Anchoring an Argument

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Scott McLemee considers Leo R. Chavez's Anchor Babies and The Challenge of Birthright Citizenship, which makes clear how little has been added to the stock of anti-immigrant rhetoric over the past century.

Reports of the forcible separation of parents and children at the border by U.S. immigration authorities tell only part of the story of the violence now being directed against hard-won norms of civil society.

The 2018 National Prison Strike: A Movement Making its Mark

ImageOn August 21st, forty-seven years after the assassination of key movement organizer and theoretician George Jackson, prisoners across the country have once again begun mobilizing. Ranging from sit-ins to work stoppages, boycotts to hunger strikes, their actions have followed a nationwide call for sentencing reform, improved living conditions, greater access to rehabilitative programming, and an end to what strike organizers call “modern day slavery.”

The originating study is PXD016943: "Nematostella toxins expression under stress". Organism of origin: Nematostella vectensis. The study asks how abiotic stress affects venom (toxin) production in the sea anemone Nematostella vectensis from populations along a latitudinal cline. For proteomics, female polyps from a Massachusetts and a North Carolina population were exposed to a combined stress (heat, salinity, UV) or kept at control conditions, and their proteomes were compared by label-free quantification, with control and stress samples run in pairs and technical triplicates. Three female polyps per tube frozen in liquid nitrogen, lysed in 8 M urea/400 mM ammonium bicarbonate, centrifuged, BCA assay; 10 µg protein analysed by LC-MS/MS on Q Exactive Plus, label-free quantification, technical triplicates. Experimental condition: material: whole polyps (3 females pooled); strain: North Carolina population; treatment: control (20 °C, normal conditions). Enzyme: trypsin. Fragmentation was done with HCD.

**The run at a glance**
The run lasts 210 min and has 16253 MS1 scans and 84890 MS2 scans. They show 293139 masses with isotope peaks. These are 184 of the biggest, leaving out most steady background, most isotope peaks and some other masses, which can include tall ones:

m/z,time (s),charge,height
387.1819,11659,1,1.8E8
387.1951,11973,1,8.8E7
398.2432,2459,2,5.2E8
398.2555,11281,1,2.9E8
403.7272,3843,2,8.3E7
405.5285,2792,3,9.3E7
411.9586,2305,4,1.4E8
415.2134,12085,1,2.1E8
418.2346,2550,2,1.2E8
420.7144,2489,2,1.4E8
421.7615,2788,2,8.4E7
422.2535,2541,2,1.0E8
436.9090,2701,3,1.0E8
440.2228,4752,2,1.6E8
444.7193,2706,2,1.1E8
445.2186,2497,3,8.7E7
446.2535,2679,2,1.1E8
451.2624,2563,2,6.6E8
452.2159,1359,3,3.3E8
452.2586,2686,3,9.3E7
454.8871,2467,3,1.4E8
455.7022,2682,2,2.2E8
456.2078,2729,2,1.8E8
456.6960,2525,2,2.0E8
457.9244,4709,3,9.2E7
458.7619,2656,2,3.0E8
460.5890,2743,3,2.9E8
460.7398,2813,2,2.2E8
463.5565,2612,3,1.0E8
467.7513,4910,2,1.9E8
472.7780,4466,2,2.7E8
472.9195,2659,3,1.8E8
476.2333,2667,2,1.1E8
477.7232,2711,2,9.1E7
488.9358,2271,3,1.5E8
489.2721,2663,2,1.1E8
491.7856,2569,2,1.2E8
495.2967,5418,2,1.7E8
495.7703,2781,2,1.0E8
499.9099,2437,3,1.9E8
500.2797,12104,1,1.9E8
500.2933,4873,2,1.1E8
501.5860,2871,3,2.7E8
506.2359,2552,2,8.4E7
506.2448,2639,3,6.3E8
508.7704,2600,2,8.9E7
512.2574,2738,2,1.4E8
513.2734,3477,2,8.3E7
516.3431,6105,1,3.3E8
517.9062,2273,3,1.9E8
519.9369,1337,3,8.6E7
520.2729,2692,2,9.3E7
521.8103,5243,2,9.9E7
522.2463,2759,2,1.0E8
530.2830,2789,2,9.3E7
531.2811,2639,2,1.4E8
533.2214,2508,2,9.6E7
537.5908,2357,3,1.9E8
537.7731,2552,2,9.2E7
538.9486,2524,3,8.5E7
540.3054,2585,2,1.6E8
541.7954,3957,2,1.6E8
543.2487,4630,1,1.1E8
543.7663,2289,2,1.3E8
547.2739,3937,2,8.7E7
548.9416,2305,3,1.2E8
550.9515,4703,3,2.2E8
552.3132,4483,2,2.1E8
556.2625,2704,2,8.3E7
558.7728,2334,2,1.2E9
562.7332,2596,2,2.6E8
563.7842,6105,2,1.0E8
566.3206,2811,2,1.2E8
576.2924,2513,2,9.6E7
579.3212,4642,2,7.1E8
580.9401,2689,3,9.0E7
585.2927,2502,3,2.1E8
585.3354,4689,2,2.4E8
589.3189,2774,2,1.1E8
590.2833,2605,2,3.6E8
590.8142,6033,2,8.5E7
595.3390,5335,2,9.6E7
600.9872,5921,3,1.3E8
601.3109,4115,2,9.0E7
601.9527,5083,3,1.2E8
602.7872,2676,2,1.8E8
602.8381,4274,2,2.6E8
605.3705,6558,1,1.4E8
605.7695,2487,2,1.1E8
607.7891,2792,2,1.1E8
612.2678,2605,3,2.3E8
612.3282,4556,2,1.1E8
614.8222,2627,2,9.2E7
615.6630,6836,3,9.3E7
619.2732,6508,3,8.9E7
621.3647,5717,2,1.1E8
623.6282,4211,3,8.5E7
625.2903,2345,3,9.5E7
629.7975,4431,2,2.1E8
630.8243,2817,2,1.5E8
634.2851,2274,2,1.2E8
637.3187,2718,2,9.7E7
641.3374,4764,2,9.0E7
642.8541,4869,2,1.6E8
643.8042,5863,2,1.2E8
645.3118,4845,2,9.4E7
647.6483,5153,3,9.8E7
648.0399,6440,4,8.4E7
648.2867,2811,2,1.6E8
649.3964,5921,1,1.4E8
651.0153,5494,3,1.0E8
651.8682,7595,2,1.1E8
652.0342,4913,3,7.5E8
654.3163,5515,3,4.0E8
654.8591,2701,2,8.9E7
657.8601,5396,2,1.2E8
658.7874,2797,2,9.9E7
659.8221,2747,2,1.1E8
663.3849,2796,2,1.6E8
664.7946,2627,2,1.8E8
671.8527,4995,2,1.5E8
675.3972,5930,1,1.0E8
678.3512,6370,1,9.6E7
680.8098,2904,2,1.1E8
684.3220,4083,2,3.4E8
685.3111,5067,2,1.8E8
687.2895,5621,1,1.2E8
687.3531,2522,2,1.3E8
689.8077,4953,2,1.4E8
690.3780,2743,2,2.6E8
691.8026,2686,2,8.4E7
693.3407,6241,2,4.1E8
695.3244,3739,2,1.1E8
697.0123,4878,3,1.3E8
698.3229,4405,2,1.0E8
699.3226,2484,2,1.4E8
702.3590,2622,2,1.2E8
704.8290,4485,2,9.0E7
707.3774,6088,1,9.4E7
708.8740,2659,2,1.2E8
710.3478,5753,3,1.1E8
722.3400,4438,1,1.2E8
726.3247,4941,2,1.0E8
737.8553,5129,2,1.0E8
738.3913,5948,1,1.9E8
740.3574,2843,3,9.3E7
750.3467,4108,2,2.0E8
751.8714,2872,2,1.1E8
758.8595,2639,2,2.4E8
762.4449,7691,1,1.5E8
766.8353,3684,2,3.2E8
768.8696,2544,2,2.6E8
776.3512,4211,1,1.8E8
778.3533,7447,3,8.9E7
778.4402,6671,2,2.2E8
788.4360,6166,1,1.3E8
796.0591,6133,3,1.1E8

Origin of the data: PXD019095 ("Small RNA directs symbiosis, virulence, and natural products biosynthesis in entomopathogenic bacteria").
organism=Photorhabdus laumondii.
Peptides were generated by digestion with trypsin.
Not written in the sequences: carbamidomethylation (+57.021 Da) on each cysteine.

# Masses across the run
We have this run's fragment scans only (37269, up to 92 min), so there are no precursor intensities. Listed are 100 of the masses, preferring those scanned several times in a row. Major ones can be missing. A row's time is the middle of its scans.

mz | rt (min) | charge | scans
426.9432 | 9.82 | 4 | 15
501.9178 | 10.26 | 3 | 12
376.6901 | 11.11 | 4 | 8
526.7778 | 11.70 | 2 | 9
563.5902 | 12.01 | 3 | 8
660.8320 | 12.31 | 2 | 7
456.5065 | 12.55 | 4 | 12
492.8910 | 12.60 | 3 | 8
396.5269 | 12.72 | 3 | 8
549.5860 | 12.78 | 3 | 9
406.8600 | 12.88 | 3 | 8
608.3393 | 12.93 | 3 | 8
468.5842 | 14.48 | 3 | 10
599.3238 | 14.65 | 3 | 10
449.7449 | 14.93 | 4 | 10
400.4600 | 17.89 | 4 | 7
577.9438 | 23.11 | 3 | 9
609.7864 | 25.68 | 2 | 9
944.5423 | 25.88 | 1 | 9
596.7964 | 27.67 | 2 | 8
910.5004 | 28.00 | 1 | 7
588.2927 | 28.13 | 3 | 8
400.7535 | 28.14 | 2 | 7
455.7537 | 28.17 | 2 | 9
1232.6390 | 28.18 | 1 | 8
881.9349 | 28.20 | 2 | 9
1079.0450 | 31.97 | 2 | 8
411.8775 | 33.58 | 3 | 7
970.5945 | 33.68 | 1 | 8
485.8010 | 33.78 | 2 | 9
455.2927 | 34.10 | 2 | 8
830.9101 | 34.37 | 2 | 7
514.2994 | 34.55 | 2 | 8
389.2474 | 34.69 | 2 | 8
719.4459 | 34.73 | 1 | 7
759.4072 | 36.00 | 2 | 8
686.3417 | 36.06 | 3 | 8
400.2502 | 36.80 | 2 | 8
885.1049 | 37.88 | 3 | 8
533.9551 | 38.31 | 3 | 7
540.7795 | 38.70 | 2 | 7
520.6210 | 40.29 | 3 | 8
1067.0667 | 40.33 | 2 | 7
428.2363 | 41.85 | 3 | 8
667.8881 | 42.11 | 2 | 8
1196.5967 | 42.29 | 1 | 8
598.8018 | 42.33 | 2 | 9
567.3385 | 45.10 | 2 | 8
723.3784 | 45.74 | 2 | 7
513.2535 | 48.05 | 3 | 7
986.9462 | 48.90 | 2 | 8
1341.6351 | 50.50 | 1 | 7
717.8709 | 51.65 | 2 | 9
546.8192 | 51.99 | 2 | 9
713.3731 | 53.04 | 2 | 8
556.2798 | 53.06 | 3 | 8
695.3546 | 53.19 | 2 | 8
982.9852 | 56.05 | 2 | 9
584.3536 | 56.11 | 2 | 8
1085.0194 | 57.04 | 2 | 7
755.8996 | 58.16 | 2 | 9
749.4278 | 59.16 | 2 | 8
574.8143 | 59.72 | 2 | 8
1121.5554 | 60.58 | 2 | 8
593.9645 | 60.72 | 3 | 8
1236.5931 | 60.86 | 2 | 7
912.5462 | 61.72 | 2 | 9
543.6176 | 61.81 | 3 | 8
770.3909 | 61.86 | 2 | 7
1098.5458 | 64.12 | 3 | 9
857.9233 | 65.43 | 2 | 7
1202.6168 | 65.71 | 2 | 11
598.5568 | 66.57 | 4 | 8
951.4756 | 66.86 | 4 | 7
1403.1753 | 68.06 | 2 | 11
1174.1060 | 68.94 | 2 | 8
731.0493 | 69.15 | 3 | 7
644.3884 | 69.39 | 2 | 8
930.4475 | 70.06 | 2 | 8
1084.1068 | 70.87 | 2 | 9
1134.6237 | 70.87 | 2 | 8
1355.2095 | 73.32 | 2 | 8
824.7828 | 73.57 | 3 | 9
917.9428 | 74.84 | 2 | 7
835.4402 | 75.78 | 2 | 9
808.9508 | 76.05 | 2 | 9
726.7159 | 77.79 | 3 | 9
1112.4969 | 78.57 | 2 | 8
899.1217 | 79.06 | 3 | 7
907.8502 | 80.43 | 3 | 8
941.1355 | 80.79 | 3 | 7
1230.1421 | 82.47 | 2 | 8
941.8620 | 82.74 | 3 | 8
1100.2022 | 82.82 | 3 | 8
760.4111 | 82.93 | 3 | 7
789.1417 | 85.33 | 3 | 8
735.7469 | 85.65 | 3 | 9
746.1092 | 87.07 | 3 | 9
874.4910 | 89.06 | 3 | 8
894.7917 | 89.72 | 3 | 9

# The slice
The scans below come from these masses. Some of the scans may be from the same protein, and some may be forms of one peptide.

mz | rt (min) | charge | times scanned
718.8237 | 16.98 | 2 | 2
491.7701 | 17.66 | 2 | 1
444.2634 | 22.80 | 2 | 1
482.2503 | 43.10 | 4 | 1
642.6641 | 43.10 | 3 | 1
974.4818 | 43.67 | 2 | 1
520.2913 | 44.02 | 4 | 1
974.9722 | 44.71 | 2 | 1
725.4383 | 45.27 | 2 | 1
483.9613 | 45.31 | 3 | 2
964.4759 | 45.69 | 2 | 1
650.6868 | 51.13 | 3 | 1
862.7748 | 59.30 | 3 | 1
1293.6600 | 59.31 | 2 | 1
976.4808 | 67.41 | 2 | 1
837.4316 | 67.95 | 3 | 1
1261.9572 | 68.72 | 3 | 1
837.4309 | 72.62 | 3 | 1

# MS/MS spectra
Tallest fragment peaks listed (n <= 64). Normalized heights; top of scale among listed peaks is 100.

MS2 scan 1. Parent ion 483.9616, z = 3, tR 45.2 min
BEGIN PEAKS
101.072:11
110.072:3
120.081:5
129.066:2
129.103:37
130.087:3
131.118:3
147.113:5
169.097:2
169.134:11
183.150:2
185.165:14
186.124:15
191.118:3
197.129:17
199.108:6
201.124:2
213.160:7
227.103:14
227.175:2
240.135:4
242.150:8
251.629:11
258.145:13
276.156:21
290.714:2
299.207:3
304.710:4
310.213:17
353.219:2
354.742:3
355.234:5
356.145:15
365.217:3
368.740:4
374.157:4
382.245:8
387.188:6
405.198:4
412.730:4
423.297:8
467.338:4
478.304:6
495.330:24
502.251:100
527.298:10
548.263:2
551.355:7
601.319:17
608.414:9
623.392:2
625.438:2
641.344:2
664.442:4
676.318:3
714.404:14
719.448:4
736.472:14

Race, Capitalism, and Resistance in the United States

 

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Introduction and My Experiences

“It is our duty to fight for our freedom. It is our duty to win. We must love and protect one another other. We have nothing to lose but our chains”.

You may recognize this as the rallying cry for the Black liberation movement in the United States, as written by Assata Shakur.

Black Neighborhoods Matter

An Interview with Lawrence Brown on Community Trauma and Healing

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Lawrence Brown associate professor of public health in the School of Community Health and Policy at Morgan State University. He is the grandson of sharecroppers who lived in the Mississippi Delta and a native of West Memphis, Arkansas. He is a historian, critical geographer, and political economist who sees public health from a critical, interdisciplinary perspective and advocates for holistic approaches to healing the Black communities of Baltimore. His book The Black Butterfly: Why We Must Make Black Neighborhoods Matter (Johns Hopkins Press) is forthcoming.

Libya under Gaddafi